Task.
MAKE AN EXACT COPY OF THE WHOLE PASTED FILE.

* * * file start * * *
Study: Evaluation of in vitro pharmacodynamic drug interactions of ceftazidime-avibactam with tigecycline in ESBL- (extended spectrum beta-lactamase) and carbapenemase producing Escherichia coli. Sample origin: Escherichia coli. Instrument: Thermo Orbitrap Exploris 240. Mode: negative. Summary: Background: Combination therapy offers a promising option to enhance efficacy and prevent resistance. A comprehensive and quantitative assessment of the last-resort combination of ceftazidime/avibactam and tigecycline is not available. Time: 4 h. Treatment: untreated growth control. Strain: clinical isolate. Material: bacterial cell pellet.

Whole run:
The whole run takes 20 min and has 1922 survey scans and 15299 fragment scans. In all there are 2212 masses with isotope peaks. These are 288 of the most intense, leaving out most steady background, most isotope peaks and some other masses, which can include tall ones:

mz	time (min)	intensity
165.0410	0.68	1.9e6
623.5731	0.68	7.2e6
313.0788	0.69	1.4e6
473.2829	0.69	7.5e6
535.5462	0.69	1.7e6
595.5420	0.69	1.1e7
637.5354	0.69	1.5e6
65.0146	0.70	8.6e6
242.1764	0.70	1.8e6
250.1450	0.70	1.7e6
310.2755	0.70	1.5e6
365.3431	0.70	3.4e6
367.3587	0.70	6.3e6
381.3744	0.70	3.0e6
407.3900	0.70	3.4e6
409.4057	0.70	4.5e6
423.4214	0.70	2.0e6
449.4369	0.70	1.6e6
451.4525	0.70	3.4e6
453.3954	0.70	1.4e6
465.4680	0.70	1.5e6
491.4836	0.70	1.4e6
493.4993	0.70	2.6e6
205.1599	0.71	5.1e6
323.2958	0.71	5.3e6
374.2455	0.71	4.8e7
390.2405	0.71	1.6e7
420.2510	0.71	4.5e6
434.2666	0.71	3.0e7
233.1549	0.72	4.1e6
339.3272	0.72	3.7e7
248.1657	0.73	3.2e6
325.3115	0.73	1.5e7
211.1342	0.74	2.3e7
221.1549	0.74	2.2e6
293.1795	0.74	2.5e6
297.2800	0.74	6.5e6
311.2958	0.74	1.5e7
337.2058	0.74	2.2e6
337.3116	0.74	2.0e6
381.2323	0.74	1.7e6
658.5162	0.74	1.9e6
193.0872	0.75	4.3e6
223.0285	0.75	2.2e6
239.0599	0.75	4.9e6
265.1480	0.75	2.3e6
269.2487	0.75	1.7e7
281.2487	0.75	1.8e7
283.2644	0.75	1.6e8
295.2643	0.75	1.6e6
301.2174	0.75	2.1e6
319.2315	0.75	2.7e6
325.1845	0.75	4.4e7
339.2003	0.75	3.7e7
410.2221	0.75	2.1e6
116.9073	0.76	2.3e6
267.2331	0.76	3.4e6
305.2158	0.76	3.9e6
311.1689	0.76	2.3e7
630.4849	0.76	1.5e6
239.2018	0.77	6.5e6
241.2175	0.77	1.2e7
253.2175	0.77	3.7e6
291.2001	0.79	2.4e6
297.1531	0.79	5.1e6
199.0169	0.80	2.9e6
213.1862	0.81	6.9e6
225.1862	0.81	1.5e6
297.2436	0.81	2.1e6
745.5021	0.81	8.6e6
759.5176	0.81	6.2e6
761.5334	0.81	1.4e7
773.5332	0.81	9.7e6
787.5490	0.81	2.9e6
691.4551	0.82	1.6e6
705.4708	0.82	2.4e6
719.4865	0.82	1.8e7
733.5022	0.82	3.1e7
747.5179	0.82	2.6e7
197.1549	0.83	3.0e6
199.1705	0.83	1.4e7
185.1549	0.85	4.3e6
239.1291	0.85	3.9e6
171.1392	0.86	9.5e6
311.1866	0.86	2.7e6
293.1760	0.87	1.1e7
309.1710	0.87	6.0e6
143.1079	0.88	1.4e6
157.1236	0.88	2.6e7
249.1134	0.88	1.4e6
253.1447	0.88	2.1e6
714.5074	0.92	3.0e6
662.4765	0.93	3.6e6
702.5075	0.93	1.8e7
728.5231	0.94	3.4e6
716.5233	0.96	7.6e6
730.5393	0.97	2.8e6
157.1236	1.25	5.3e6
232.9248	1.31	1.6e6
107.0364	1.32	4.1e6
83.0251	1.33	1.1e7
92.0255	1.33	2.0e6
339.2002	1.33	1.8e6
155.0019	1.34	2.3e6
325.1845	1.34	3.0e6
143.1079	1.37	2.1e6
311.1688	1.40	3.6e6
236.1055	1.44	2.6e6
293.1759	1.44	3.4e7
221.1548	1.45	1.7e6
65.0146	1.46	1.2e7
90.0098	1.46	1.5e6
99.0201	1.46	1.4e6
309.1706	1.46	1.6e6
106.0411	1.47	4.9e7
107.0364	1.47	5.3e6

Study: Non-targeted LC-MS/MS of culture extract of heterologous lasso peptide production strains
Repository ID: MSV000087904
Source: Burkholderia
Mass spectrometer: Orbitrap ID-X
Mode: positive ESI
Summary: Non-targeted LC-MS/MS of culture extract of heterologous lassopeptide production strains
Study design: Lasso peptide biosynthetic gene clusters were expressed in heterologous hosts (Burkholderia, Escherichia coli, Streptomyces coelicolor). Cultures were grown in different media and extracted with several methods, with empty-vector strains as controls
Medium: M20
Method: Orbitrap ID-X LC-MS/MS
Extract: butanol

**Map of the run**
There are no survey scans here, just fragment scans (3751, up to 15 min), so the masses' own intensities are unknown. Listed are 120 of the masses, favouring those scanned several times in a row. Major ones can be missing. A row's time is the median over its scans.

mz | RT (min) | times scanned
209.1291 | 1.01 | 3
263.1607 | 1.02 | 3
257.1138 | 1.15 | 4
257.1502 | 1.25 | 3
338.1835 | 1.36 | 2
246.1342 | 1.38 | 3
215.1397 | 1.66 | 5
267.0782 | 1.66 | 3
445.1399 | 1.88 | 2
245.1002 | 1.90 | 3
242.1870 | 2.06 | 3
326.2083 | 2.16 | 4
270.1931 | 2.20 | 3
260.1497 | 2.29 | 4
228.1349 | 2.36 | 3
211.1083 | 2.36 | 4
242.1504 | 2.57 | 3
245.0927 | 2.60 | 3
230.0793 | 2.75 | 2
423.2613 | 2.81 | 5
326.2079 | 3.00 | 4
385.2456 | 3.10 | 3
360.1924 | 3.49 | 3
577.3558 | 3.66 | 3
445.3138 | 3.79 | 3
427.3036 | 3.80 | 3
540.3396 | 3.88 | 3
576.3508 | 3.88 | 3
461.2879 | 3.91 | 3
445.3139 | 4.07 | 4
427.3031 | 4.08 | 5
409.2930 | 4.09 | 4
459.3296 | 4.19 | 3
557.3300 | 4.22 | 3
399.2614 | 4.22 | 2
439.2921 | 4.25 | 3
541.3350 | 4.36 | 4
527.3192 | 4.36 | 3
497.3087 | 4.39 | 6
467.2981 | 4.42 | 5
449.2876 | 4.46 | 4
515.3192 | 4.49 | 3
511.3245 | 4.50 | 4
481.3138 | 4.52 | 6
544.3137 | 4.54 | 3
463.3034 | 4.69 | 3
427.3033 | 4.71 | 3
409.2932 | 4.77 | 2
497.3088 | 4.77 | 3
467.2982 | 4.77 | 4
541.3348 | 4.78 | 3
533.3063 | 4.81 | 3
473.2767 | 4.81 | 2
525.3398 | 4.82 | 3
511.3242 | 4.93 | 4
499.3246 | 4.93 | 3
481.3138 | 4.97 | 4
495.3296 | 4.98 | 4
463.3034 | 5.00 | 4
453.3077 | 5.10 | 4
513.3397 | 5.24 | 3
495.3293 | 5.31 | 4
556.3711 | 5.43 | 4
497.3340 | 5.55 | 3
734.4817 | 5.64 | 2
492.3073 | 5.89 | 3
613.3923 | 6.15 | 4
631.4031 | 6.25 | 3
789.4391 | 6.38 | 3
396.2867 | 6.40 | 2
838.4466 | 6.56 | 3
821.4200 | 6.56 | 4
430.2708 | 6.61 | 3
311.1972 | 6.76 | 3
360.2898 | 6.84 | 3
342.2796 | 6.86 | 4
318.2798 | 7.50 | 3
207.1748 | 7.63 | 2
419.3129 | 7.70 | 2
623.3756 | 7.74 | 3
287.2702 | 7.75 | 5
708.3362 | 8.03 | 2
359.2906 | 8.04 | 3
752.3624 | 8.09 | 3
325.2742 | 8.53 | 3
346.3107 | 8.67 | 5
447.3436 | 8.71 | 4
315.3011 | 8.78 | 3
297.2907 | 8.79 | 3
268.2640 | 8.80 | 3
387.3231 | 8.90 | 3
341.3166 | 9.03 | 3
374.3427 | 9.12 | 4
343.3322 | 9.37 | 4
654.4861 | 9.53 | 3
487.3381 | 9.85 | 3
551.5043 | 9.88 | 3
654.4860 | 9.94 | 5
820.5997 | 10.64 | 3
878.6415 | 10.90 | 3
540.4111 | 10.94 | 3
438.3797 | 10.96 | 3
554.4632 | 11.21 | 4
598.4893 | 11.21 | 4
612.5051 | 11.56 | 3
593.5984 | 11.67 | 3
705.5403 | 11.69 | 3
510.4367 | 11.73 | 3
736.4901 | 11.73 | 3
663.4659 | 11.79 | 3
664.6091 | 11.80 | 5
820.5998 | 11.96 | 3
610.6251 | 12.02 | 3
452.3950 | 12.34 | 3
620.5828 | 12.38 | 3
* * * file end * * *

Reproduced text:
Study: Evaluation of in vitro pharmacodynamic drug interactions of ceftazidime-avibactam with tigecycline in ESBL- (extended spectrum beta-lactamase) and carbapenemase producing Escherichia coli. Sample origin: Escherichia coli. Instrument: Thermo Orbitrap Exploris 240. Mode: negative. Summary: Background: Combination therapy offers a promising option to enhance efficacy and prevent resistance. A comprehensive and quantitative assessment of the last-resort combination of ceftazidime/avibactam and tigecycline is not available. Time: 4 h. Treatment: untreated growth control. Strain: clinical isolate. Material: bacterial cell pellet.

Whole run:
The whole run takes 20 min and has 1922 survey scans and 15299 fragment scans. In all there are 2212 masses with isotope peaks. These are 288 of the most intense, leaving out most steady background, most isotope peaks and some other masses, which can include tall ones:

mz	time (min)	intensity
165.0410	0.68	1.9e6
623.5731	0.68	7.2e6
313.0788	0.69	1.4e6
473.2829	0.69	7.5e6
535.5462	0.69	1.7e6
595.5420	0.69	1.1e7
637.5354	0.69	1.5e6
65.0146	0.70	8.6e6
242.1764	0.70	1.8e6
250.1450	0.70	1.7e6
310.2755	0.70	1.5e6
365.3431	0.70	3.4e6
367.3587	0.70	6.3e6
381.3744	0.70	3.0e6
407.3900	0.70	3.4e6
409.4057	0.70	4.5e6
423.4214	0.70	2.0e6
449.4369	0.70	1.6e6
451.4525	0.70	3.4e6
453.3954	0.70	1.4e6
465.4680	0.70	1.5e6
491.4836	0.70	1.4e6
493.4993	0.70	2.6e6
205.1599	0.71	5.1e6
323.2958	0.71	5.3e6
374.2455	0.71	4.8e7
390.2405	0.71	1.6e7
420.2510	0.71	4.5e6
434.2666	0.71	3.0e7
233.1549	0.72	4.1e6
339.3272	0.72	3.7e7
248.1657	0.73	3.2e6
325.3115	0.73	1.5e7
211.1342	0.74	2.3e7
221.1549	0.74	2.2e6
293.1795	0.74	2.5e6
297.2800	0.74	6.5e6
311.2958	0.74	1.5e7
337.2058	0.74	2.2e6
337.3116	0.74	2.0e6
381.2323	0.74	1.7e6
658.5162	0.74	1.9e6
193.0872	0.75	4.3e6
223.0285	0.75	2.2e6
239.0599	0.75	4.9e6
265.1480	0.75	2.3e6
269.2487	0.75	1.7e7
281.2487	0.75	1.8e7
283.2644	0.75	1.6e8
295.2643	0.75	1.6e6
301.2174	0.75	2.1e6
319.2315	0.75	2.7e6
325.1845	0.75	4.4e7
339.2003	0.75	3.7e7
410.2221	0.75	2.1e6
116.9073	0.76	2.3e6
267.2331	0.76	3.4e6
305.2158	0.76	3.9e6
311.1689	0.76	2.3e7
630.4849	0.76	1.5e6
239.2018	0.77	6.5e6
241.2175	0.77	1.2e7
253.2175	0.77	3.7e6
291.2001	0.79	2.4e6
297.1531	0.79	5.1e6
199.0169	0.80	2.9e6
213.1862	0.81	6.9e6
225.1862	0.81	1.5e6
297.2436	0.81	2.1e6
745.5021	0.81	8.6e6
759.5176	0.81	6.2e6
761.5334	0.81	1.4e7
773.5332	0.81	9.7e6
787.5490	0.81	2.9e6
691.4551	0.82	1.6e6
705.4708	0.82	2.4e6
719.4865	0.82	1.8e7
733.5022	0.82	3.1e7
747.5179	0.82	2.6e7
197.1549	0.83	3.0e6
199.1705	0.83	1.4e7
185.1549	0.85	4.3e6
239.1291	0.85	3.9e6
171.1392	0.86	9.5e6
311.1866	0.86	2.7e6
293.1760	0.87	1.1e7
309.1710	0.87	6.0e6
143.1079	0.88	1.4e6
157.1236	0.88	2.6e7
249.1134	0.88	1.4e6
253.1447	0.88	2.1e6
714.5074	0.92	3.0e6
662.4765	0.93	3.6e6
702.5075	0.93	1.8e7
728.5231	0.94	3.4e6
716.5233	0.96	7.6e6
730.5393	0.97	2.8e6
157.1236	1.25	5.3e6
232.9248	1.31	1.6e6
107.0364	1.32	4.1e6
83.0251	1.33	1.1e7
92.0255	1.33	2.0e6
339.2002	1.33	1.8e6
155.0019	1.34	2.3e6
325.1845	1.34	3.0e6
143.1079	1.37	2.1e6
311.1688	1.40	3.6e6
236.1055	1.44	2.6e6
293.1759	1.44	3.4e7
221.1548	1.45	1.7e6
65.0146	1.46	1.2e7
90.0098	1.46	1.5e6
99.0201	1.46	1.4e6
309.1706	1.46	1.6e6
106.0411	1.47	4.9e7
107.0364	1.47	5.3e6

Study: Non-targeted LC-MS/MS of culture extract of heterologous lasso peptide production strains
Repository ID: MSV000087904
Source: Burkholderia
Mass spectrometer: Orbitrap ID-X
Mode: positive ESI
Summary: Non-targeted LC-MS/MS of culture extract of heterologous lassopeptide production strains
Study design: Lasso peptide biosynthetic gene clusters were expressed in heterologous hosts (Burkholderia, Escherichia coli, Streptomyces coelicolor). Cultures were grown in different media and extracted with several methods, with empty-vector strains as controls
Medium: M20
Method: Orbitrap ID-X LC-MS/MS
Extract: butanol

**Map of the run**
There are no survey scans here, just fragment scans (3751, up to 15 min), so the masses' own intensities are unknown. Listed are 120 of the masses, favouring those scanned several times in a row. Major ones can be missing. A row's time is the median over its scans.

mz | RT (min) | times scanned
209.1291 | 1.01 | 3
263.1607 | 1.02 | 3
257.1138 | 1.15 | 4
257.1502 | 1.25 | 3
338.1835 | 1.36 | 2
246.1342 | 1.38 | 3
215.1397 | 1.66 | 5
267.0782 | 1.66 | 3
445.1399 | 1.88 | 2
245.1002 | 1.90 | 3
242.1870 | 2.06 | 3
326.2083 | 2.16 | 4
270.1931 | 2.20 | 3
260.1497 | 2.29 | 4
228.1349 | 2.36 | 3
211.1083 | 2.36 | 4
242.1504 | 2.57 | 3
245.0927 | 2.60 | 3
230.0793 | 2.75 | 2
423.2613 | 2.81 | 5
326.2079 | 3.00 | 4
385.2456 | 3.10 | 3
360.1924 | 3.49 | 3
577.3558 | 3.66 | 3
445.3138 | 3.79 | 3
427.3036 | 3.80 | 3
540.3396 | 3.88 | 3
576.3508 | 3.88 | 3
461.2879 | 3.91 | 3
445.3139 | 4.07 | 4
427.3031 | 4.08 | 5
409.2930 | 4.09 | 4
459.3296 | 4.19 | 3
557.3300 | 4.22 | 3
399.2614 | 4.22 | 2
439.2921 | 4.25 | 3
541.3350 | 4.36 | 4
527.3192 | 4.36 | 3
497.3087 | 4.39 | 6
467.2981 | 4.42 | 5
449.2876 | 4.46 | 4
515.3192 | 4.49 | 3
511.3245 | 4.50 | 4
481.3138 | 4.52 | 6
544.3137 | 4.54 | 3
463.3034 | 4.69 | 3
427.3033 | 4.71 | 3
409.2932 | 4.77 | 2
497.3088 | 4.77 | 3
467.2982 | 4.77 | 4
541.3348 | 4.78 | 3
533.3063 | 4.81 | 3
473.2767 | 4.81 | 2
525.3398 | 4.82 | 3
511.3242 | 4.93 | 4
499.3246 | 4.93 | 3
481.3138 | 4.97 | 4
495.3296 | 4.98 | 4
463.3034 | 5.00 | 4
453.3077 | 5.10 | 4
513.3397 | 5.24 | 3
495.3293 | 5.31 | 4
556.3711 | 5.43 | 4
497.3340 | 5.55 | 3
734.4817 | 5.64 | 2
492.3073 | 5.89 | 3
613.3923 | 6.15 | 4
631.4031 | 6.25 | 3
789.4391 | 6.38 | 3
396.2867 | 6.40 | 2
838.4466 | 6.56 | 3
821.4200 | 6.56 | 4
430.2708 | 6.61 | 3
311.1972 | 6.76 | 3
360.2898 | 6.84 | 3
342.2796 | 6.86 | 4
318.2798 | 7.50 | 3
207.1748 | 7.63 | 2
419.3129 | 7.70 | 2
623.3756 | 7.74 | 3
287.2702 | 7.75 | 5
708.3362 | 8.03 | 2
359.2906 | 8.04 | 3
752.3624 | 8.09 | 3
325.2742 | 8.53 | 3
346.3107 | 8.67 | 5
447.3436 | 8.71 | 4
315.3011 | 8.78 | 3
297.2907 | 8.79 | 3
268.2640 | 8.80 | 3
387.3231 | 8.90 | 3
341.3166 | 9.03 | 3
374.3427 | 9.12 | 4
343.3322 | 9.37 | 4
654.4861 | 9.53 | 3
487.3381 | 9.85 | 3
551.5043 | 9.88 | 3
654.4860 | 9.94 | 5
820.5997 | 10.64 | 3
878.6415 | 10.90 | 3
540.4111 | 10.94 | 3
438.3797 | 10.96 | 3
554.4632 | 11.21 | 4
598.4893 | 11.21 | 4
612.5051 | 11.56 | 3
593.5984 | 11.67 | 3
705.5403 | 11.69 | 3
510.4367 | 11.73 | 3
736.4901 | 11.73 | 3
663.4659 | 11.79 | 3
664.6091 | 11.80 | 5
820.5998 | 11.96 | 3
610.6251 | 12.02 | 3
452.3950 | 12.34 | 3
620.5828 | 12.38 | 3